Well, microfinance has often been targetted to the near-poor, either because it is the only sustainable strategy or because profits from these people will be used to cross-subsidize lending to the really poor. Not that the near poor are middle class.
But extending this logic means that that microfinance may target even the middle classes (or at least the lower middle class) in a bid to cross-subsidize the poor.
Again, some forms of microfinance may require complementary capital such as education of internet access or smart phones, which are available only to middle classes.
A case in point is micro-payments. These are very small payments, often made on the mobile telephone. The mobile payment market is estimated in trillions of dollars.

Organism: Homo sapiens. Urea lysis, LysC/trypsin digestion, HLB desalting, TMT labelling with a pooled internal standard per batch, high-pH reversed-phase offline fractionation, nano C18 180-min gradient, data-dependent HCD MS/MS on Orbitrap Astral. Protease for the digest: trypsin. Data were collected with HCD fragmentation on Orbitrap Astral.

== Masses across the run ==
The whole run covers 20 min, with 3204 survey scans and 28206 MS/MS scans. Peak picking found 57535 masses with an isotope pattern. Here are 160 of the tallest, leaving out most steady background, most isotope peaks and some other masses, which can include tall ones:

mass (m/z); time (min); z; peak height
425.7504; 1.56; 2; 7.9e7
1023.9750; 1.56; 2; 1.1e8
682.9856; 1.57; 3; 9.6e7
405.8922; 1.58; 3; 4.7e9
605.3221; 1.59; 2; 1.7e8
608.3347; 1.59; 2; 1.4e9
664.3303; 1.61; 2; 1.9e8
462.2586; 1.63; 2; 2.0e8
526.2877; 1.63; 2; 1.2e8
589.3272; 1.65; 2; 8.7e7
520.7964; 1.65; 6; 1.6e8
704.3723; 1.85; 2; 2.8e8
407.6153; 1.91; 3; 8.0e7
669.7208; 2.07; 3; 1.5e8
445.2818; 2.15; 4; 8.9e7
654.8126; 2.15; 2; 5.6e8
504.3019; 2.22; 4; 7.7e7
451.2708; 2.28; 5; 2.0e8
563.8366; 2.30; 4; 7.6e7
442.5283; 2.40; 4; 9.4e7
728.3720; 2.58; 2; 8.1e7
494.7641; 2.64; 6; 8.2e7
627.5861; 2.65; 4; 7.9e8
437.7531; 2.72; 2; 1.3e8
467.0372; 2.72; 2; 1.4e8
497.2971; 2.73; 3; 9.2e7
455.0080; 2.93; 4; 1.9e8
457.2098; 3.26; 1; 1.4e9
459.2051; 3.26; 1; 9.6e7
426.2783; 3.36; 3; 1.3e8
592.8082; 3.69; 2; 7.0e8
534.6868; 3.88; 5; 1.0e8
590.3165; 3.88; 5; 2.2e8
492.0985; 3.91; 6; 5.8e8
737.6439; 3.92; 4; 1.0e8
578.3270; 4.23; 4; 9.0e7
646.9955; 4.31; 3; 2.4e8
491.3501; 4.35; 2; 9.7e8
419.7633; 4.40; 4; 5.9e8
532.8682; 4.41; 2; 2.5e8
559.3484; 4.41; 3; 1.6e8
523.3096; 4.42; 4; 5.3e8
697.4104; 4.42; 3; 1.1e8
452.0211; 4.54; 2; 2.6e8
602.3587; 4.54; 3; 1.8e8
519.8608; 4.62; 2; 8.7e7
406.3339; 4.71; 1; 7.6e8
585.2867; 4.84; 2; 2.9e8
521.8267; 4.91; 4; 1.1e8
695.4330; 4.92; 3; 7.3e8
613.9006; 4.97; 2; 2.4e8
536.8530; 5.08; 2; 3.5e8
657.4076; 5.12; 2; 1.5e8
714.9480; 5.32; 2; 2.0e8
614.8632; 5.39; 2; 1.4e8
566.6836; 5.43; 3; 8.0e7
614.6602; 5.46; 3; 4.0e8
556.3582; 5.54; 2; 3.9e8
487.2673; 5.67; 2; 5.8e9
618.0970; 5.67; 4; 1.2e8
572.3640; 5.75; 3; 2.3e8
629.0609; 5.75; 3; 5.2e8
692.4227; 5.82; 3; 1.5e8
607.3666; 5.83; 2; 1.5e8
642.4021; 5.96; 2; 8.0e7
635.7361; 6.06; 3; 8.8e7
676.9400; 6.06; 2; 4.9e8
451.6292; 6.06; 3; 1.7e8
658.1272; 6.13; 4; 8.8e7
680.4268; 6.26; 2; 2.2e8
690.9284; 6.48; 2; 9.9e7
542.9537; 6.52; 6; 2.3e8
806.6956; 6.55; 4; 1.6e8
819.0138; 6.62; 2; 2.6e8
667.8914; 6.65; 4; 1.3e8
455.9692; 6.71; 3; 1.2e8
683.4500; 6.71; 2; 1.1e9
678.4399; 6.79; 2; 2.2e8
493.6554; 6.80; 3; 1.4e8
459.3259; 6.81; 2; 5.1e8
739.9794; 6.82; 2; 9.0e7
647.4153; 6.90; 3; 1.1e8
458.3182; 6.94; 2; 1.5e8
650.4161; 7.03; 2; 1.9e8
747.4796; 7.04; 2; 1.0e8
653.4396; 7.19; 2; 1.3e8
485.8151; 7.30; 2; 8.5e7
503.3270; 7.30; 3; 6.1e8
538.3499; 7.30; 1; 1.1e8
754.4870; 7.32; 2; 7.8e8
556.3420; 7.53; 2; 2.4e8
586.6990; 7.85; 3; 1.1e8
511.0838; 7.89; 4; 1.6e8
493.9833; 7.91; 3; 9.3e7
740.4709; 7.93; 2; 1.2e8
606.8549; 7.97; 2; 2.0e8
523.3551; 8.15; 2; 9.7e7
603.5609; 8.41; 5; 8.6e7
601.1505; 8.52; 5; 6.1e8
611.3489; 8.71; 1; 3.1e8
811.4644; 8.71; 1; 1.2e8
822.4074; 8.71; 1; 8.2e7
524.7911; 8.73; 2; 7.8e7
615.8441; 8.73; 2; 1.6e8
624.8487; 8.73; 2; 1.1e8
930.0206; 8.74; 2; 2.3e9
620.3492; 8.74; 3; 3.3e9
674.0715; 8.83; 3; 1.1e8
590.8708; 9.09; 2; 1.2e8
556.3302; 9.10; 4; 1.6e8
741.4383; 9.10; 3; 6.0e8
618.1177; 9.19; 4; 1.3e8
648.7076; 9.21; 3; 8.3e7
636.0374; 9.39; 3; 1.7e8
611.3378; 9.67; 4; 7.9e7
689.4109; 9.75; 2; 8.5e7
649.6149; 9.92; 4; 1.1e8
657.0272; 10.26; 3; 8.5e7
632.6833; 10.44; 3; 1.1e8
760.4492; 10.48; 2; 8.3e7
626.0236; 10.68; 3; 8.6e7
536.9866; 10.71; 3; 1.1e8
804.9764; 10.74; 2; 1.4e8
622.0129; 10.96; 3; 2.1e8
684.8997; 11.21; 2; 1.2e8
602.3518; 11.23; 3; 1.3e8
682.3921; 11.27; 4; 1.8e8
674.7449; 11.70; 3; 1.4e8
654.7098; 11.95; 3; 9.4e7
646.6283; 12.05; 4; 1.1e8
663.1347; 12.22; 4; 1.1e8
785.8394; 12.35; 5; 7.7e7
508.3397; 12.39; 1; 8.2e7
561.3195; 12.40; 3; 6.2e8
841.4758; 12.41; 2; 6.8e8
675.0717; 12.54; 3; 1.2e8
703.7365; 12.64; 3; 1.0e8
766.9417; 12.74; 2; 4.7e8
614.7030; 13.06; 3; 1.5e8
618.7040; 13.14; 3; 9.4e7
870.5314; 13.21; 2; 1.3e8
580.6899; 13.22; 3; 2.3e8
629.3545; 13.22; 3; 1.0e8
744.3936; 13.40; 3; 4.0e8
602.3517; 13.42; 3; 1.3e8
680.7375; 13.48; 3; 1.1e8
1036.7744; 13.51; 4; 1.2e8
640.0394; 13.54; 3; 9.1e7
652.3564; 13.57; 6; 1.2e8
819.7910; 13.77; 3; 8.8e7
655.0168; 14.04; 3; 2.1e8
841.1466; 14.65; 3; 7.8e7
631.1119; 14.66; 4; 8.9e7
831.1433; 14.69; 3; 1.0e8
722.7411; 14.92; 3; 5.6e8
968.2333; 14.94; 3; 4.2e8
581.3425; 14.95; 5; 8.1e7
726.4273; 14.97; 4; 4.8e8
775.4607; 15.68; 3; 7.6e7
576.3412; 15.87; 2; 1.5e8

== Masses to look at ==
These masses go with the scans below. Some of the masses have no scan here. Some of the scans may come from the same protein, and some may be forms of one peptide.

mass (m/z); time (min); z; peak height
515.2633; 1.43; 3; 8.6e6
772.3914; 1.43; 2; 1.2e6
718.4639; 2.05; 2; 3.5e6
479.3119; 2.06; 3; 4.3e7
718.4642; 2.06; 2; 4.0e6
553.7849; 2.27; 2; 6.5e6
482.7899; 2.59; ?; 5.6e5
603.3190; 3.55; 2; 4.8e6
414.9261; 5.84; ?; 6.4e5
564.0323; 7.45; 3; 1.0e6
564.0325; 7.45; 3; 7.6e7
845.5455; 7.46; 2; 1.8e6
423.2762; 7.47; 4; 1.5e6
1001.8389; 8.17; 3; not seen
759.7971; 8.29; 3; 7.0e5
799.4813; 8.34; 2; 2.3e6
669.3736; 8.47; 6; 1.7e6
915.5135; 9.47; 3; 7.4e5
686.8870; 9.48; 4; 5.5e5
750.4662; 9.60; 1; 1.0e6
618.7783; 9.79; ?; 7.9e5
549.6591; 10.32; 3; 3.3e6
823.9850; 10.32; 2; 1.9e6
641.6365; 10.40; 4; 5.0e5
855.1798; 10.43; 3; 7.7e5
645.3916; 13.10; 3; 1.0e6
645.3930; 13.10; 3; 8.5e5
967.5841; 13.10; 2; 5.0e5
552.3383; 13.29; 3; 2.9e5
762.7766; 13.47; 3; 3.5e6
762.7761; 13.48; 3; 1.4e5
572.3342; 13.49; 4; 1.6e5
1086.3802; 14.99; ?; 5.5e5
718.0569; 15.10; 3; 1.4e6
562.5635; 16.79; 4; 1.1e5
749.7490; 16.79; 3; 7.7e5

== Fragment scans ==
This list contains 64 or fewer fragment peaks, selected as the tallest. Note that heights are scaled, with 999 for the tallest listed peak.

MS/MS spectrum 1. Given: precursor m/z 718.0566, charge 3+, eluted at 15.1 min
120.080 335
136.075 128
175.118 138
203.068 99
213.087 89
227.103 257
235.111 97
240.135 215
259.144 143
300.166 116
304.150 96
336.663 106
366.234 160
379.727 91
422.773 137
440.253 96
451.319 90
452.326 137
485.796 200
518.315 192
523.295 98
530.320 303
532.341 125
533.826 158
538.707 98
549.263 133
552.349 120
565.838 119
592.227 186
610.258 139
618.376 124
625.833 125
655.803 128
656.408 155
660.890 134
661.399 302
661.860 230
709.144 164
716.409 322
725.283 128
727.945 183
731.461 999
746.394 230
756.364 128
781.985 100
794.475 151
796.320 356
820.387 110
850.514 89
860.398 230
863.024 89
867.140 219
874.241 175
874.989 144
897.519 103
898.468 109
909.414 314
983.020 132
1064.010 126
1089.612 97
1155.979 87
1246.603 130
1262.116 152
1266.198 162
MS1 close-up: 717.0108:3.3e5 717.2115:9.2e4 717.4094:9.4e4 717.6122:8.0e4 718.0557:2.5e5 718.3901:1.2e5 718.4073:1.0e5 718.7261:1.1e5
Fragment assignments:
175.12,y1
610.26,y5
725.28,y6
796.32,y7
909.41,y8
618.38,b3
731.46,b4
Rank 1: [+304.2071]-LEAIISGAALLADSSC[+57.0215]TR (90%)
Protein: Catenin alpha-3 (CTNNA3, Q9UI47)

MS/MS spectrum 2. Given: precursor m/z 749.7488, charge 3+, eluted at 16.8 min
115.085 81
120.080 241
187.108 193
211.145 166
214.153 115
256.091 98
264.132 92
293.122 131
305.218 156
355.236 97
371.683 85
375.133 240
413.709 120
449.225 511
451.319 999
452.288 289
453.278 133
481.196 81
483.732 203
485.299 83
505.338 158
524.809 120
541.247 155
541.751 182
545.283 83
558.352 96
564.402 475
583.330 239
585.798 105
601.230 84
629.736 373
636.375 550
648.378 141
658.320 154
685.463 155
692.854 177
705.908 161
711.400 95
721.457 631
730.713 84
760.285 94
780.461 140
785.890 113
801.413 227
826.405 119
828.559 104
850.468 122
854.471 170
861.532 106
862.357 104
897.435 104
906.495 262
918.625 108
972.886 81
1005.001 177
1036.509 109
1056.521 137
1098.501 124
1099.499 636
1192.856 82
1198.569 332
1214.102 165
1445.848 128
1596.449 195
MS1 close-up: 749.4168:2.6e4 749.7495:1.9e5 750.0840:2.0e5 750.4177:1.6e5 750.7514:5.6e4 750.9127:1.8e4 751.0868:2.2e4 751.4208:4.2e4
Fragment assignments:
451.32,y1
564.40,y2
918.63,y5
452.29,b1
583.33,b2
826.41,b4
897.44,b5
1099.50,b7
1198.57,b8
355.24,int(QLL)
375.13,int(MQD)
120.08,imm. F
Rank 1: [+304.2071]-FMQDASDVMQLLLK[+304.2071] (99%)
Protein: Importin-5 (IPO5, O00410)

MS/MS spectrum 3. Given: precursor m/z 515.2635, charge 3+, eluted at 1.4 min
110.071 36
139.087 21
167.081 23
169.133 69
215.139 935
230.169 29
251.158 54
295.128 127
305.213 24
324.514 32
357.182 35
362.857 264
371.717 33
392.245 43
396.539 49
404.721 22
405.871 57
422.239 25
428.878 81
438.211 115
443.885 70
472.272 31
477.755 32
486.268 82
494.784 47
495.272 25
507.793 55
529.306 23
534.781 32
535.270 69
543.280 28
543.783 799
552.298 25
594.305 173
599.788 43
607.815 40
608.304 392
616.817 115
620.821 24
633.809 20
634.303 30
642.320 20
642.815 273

One operator who is into micro-payments (as well as much larger ones) is paypal. Check out this report on paypal on Reuters.com
If paypal is interested in the middle class, surely other businesses are too. And this means that the middle classes are of interest to business, and even to big business, as consumers.
So, don't sell yourself short: you are not just taxpayers and redistributors. You also contribute because you consume. The profits made from your consumption, earned by big business, should also be used for redistribution.